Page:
Golf: Britain found wanting by parochial attitude

Andy Farrell believes that another defeat in golf's Walker Cup might be avoided by bringing Europe on board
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At the opening ceremony of the 36th Walker Cup, the Union Flag got stuck at half-mast and that is where it should have stayed for the weekend. The history of the event is for those on the eastern side of the Atlantic to indulge in the very occasional almighty celebration party, or quietly forget all about it. Last weekend's match followed the general trend.

Two wonderful highs of victory, at Peachtree in 1989, for the only time on American soil, and at Royal Porthcawl two years ago, almost shed the match of its undesired sobriquet of the Walkover Cup. But the last two visits by Great Britain and Ireland to the United States have produced the two biggest thrashings in a long list of one-sided affairs. At Interlachen in 1993, the US won 19-5 and at Quaker Ridge this time it was 18-6.

As well as the Americans played, they were not led by a major new talent as they have been in the last three matches: Phil Mickelson in 1991, Justin Leonard in 1993 and Tiger Woods, albeit in a losing effort, in 1995. In a search for a star, you have to look to John Harris, who won all four of his matches and, as at Interlachen, secured the winning point.

In three Walker Cups, Harris now has the superb record of 10 wins and one loss, while he is unbeaten in six singles matches, the best record in the competition's history.

The visitors never recovered from losing the first morning foursomes 4-0, and they won only one foursome on Sunday morning - which at least kept the match alive going into the final session. However, it was over as a contest barely 20 minutes into NBC's coverage of the final afternoon. If the network executives were less than impressed, so were the citizens of Westchester County and New York City.

Limited galleries of maybe 3,000 people each day watched the event, while others were put off by the high ticket prices. At $55 (pounds 35) a day, they did not compare favourably with a season ticket of $225 for seven days at this week's USPGA Championship at nearby Winged Foot watching Woods, Leonard, Ernie Els et al.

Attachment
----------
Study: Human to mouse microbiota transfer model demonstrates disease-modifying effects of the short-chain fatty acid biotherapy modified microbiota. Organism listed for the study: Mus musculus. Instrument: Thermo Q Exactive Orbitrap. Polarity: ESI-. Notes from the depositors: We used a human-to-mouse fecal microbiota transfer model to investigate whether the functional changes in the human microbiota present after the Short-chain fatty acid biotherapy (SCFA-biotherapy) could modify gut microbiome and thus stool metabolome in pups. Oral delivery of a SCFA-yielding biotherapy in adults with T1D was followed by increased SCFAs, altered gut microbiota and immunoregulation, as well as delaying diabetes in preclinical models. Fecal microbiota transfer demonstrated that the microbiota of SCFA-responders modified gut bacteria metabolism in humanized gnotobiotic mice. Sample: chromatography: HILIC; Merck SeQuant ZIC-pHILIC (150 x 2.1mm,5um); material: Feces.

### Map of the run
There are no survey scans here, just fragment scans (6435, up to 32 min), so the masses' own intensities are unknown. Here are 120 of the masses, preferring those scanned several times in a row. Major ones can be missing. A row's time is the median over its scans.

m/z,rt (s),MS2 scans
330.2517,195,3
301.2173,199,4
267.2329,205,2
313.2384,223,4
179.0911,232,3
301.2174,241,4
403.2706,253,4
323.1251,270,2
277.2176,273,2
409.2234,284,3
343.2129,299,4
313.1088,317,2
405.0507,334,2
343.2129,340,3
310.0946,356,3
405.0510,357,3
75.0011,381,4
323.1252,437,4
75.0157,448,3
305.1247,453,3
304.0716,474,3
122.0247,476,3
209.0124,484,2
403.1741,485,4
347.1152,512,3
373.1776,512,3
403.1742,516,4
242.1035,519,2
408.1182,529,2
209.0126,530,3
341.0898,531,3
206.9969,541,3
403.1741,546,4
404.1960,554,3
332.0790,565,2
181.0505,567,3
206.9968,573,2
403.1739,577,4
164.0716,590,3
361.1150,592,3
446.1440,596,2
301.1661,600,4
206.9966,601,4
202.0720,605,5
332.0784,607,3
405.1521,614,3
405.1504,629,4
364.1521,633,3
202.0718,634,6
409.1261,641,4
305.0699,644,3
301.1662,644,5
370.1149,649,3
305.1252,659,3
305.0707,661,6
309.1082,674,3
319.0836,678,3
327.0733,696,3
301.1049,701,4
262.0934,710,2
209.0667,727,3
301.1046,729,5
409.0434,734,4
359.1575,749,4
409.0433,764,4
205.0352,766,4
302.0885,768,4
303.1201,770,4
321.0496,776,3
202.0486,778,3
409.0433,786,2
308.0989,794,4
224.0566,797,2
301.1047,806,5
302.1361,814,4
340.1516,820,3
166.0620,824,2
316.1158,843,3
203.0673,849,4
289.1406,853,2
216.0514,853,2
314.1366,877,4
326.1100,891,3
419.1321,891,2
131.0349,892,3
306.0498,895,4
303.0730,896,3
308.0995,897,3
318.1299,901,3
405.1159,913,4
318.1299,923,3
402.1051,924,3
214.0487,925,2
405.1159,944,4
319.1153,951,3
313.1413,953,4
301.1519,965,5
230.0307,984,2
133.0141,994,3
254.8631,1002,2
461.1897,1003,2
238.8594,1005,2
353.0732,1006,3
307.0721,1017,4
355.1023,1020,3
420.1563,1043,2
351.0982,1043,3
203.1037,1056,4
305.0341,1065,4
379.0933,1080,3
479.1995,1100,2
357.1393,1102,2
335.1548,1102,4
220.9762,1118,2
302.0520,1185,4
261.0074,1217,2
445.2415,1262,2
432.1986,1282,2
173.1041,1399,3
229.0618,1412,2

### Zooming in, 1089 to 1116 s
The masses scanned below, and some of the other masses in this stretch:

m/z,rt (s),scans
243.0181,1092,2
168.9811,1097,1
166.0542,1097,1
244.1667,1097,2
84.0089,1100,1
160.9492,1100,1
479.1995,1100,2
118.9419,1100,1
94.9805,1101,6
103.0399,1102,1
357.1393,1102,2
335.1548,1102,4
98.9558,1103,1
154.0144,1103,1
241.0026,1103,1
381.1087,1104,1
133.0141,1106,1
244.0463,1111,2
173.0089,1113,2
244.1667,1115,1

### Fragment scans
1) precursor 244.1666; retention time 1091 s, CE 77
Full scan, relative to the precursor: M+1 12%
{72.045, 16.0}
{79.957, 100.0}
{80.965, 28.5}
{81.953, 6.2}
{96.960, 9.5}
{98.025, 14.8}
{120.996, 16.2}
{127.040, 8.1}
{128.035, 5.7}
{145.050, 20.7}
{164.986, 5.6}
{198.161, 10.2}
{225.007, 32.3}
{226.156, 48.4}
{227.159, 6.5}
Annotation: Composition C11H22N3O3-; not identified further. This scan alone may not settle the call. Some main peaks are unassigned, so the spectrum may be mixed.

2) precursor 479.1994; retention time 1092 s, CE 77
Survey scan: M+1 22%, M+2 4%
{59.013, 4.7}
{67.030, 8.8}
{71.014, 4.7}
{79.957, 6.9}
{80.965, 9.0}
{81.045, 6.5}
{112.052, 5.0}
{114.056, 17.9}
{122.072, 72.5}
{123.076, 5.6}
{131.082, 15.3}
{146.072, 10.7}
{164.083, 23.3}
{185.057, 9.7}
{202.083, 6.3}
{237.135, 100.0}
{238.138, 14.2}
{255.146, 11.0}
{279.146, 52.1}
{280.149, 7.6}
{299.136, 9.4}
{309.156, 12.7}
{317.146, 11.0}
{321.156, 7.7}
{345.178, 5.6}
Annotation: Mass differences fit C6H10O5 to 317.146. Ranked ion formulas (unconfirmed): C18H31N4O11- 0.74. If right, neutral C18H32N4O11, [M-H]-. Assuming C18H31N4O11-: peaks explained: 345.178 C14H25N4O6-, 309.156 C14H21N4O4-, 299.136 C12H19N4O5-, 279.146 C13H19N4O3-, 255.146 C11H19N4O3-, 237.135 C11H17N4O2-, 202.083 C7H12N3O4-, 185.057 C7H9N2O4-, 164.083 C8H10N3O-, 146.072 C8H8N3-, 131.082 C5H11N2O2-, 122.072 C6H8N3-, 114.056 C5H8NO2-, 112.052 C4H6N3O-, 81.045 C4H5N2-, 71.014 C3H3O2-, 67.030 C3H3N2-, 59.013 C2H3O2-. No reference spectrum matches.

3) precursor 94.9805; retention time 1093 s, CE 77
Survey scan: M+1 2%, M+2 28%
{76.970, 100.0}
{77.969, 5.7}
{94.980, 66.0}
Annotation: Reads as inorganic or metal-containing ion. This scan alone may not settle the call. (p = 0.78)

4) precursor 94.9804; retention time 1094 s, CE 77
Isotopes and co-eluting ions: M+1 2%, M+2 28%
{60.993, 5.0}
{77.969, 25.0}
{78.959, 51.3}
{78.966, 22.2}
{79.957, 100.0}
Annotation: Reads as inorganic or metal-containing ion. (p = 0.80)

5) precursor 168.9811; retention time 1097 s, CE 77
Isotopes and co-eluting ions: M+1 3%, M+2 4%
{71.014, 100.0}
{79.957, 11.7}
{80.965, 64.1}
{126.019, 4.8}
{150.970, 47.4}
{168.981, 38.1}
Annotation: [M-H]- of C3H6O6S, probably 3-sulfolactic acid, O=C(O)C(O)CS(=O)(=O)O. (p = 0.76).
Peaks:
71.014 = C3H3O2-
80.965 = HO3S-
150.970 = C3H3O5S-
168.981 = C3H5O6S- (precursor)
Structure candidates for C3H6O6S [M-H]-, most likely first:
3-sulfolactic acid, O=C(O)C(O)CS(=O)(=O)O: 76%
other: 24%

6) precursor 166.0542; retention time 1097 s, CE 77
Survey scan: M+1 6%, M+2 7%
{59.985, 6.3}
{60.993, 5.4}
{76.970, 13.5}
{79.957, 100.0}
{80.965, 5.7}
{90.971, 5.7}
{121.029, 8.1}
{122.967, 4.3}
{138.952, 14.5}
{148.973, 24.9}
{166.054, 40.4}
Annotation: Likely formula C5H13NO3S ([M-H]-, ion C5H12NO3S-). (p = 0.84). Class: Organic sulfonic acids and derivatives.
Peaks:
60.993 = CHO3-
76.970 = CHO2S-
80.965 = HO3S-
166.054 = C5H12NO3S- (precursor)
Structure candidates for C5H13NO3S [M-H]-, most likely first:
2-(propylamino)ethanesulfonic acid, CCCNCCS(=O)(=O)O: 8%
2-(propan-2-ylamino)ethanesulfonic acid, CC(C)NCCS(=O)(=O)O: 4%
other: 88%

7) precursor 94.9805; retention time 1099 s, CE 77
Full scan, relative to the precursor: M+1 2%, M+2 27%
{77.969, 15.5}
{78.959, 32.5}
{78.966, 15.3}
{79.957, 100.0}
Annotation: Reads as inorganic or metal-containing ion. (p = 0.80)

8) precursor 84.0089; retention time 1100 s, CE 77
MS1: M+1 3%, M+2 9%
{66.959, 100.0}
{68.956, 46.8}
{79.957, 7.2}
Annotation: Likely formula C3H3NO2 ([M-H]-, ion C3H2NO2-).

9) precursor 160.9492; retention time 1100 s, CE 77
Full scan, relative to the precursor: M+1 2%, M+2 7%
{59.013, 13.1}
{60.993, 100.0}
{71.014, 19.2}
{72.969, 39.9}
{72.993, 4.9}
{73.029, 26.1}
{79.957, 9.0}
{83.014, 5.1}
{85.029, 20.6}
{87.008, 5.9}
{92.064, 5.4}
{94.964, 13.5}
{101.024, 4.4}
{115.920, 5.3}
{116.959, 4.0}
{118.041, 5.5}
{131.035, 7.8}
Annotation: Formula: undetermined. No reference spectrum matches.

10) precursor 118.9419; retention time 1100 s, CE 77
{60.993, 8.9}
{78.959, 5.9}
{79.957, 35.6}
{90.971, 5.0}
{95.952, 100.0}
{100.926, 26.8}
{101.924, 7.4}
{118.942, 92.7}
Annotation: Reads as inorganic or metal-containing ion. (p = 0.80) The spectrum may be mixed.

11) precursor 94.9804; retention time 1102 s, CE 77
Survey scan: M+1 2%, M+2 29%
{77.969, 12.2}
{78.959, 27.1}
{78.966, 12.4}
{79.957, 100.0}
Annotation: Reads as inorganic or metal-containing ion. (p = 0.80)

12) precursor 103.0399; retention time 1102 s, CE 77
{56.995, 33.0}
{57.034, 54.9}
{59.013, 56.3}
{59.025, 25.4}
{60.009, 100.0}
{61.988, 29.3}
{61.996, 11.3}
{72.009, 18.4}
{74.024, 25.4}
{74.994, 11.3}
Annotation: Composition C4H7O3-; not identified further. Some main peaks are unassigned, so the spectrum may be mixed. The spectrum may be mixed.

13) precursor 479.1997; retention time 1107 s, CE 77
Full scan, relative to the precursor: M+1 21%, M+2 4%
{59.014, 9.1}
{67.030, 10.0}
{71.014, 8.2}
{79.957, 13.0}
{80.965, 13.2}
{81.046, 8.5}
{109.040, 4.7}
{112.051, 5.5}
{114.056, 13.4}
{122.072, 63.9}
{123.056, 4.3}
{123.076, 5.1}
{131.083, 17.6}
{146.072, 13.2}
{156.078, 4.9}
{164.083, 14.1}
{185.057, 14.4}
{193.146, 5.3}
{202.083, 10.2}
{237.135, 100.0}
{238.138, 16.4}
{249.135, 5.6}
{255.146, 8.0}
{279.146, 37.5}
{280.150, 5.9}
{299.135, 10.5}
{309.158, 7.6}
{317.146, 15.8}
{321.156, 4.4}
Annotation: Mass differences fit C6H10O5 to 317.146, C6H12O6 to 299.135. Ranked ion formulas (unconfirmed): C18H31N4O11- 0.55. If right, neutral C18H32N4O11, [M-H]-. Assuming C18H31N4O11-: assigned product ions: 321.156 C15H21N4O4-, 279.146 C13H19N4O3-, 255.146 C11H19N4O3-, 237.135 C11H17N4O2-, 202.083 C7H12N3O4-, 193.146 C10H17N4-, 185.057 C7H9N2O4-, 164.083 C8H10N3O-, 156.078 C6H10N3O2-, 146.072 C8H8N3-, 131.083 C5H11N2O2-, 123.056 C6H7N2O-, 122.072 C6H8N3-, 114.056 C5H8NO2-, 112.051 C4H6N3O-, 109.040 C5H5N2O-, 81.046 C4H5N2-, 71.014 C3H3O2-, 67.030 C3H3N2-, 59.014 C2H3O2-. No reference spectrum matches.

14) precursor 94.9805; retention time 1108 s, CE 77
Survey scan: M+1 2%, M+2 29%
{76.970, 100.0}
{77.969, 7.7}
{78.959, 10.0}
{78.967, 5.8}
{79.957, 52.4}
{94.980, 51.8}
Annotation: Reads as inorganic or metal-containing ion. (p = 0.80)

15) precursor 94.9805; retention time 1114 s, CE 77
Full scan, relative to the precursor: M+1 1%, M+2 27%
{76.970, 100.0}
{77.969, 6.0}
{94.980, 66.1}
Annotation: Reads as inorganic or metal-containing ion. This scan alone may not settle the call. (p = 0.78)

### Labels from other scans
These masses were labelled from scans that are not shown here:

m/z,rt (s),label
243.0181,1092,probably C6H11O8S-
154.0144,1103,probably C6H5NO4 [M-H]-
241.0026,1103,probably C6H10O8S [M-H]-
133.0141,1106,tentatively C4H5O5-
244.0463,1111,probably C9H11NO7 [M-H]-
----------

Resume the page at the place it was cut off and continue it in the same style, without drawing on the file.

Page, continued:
When a media official of the United States Golf Association tumbles to the anachronism of trying to run a major international event as a garden party, you know sense can penetrate the deepest reaches. But the match will continue in accordance with the traditions of 75 years of history.

The USGA have profits they do not know what to do with from their contract with NBC for the US Open, a deal which also requires the network to cover its amateur events.

The Royal and Ancient of St Andrews do their duty to the world by running the Open superbly, but they have never acknowledged past calls for Europe to be brought into the match. It took Jack Nicklaus to revive the Ryder Cup, but difficulties of selection have always been stated as a reason not to bring in the best Continental amateurs.

Jose-Maria Olazabal and Per-Ulrik Johansson are just two who could have graced past matches, while Spain are the current European amateur team champions. The R&A are the governing body for every country in the world bar northern America, so why stop at the boundaries of Great Britain and Ireland?

"I'm a traditionalist and I don't want to think about that," the Britain and Ireland captain, Clive Brown, said. "This is more than just a golf match. It's a celebration of the relationship between the USGA and the R&A, who between them govern world golf."

There was at least hope for the future in the form of Justin Rose, who a week after his 17th birthday came out of the match with two points. Only Steven Young could match him, while the amateur champion, Craig Watson, claimed one and a half points. "Justin has done himself a great deal of credit," Brown said. "He will be a star to watch in the future."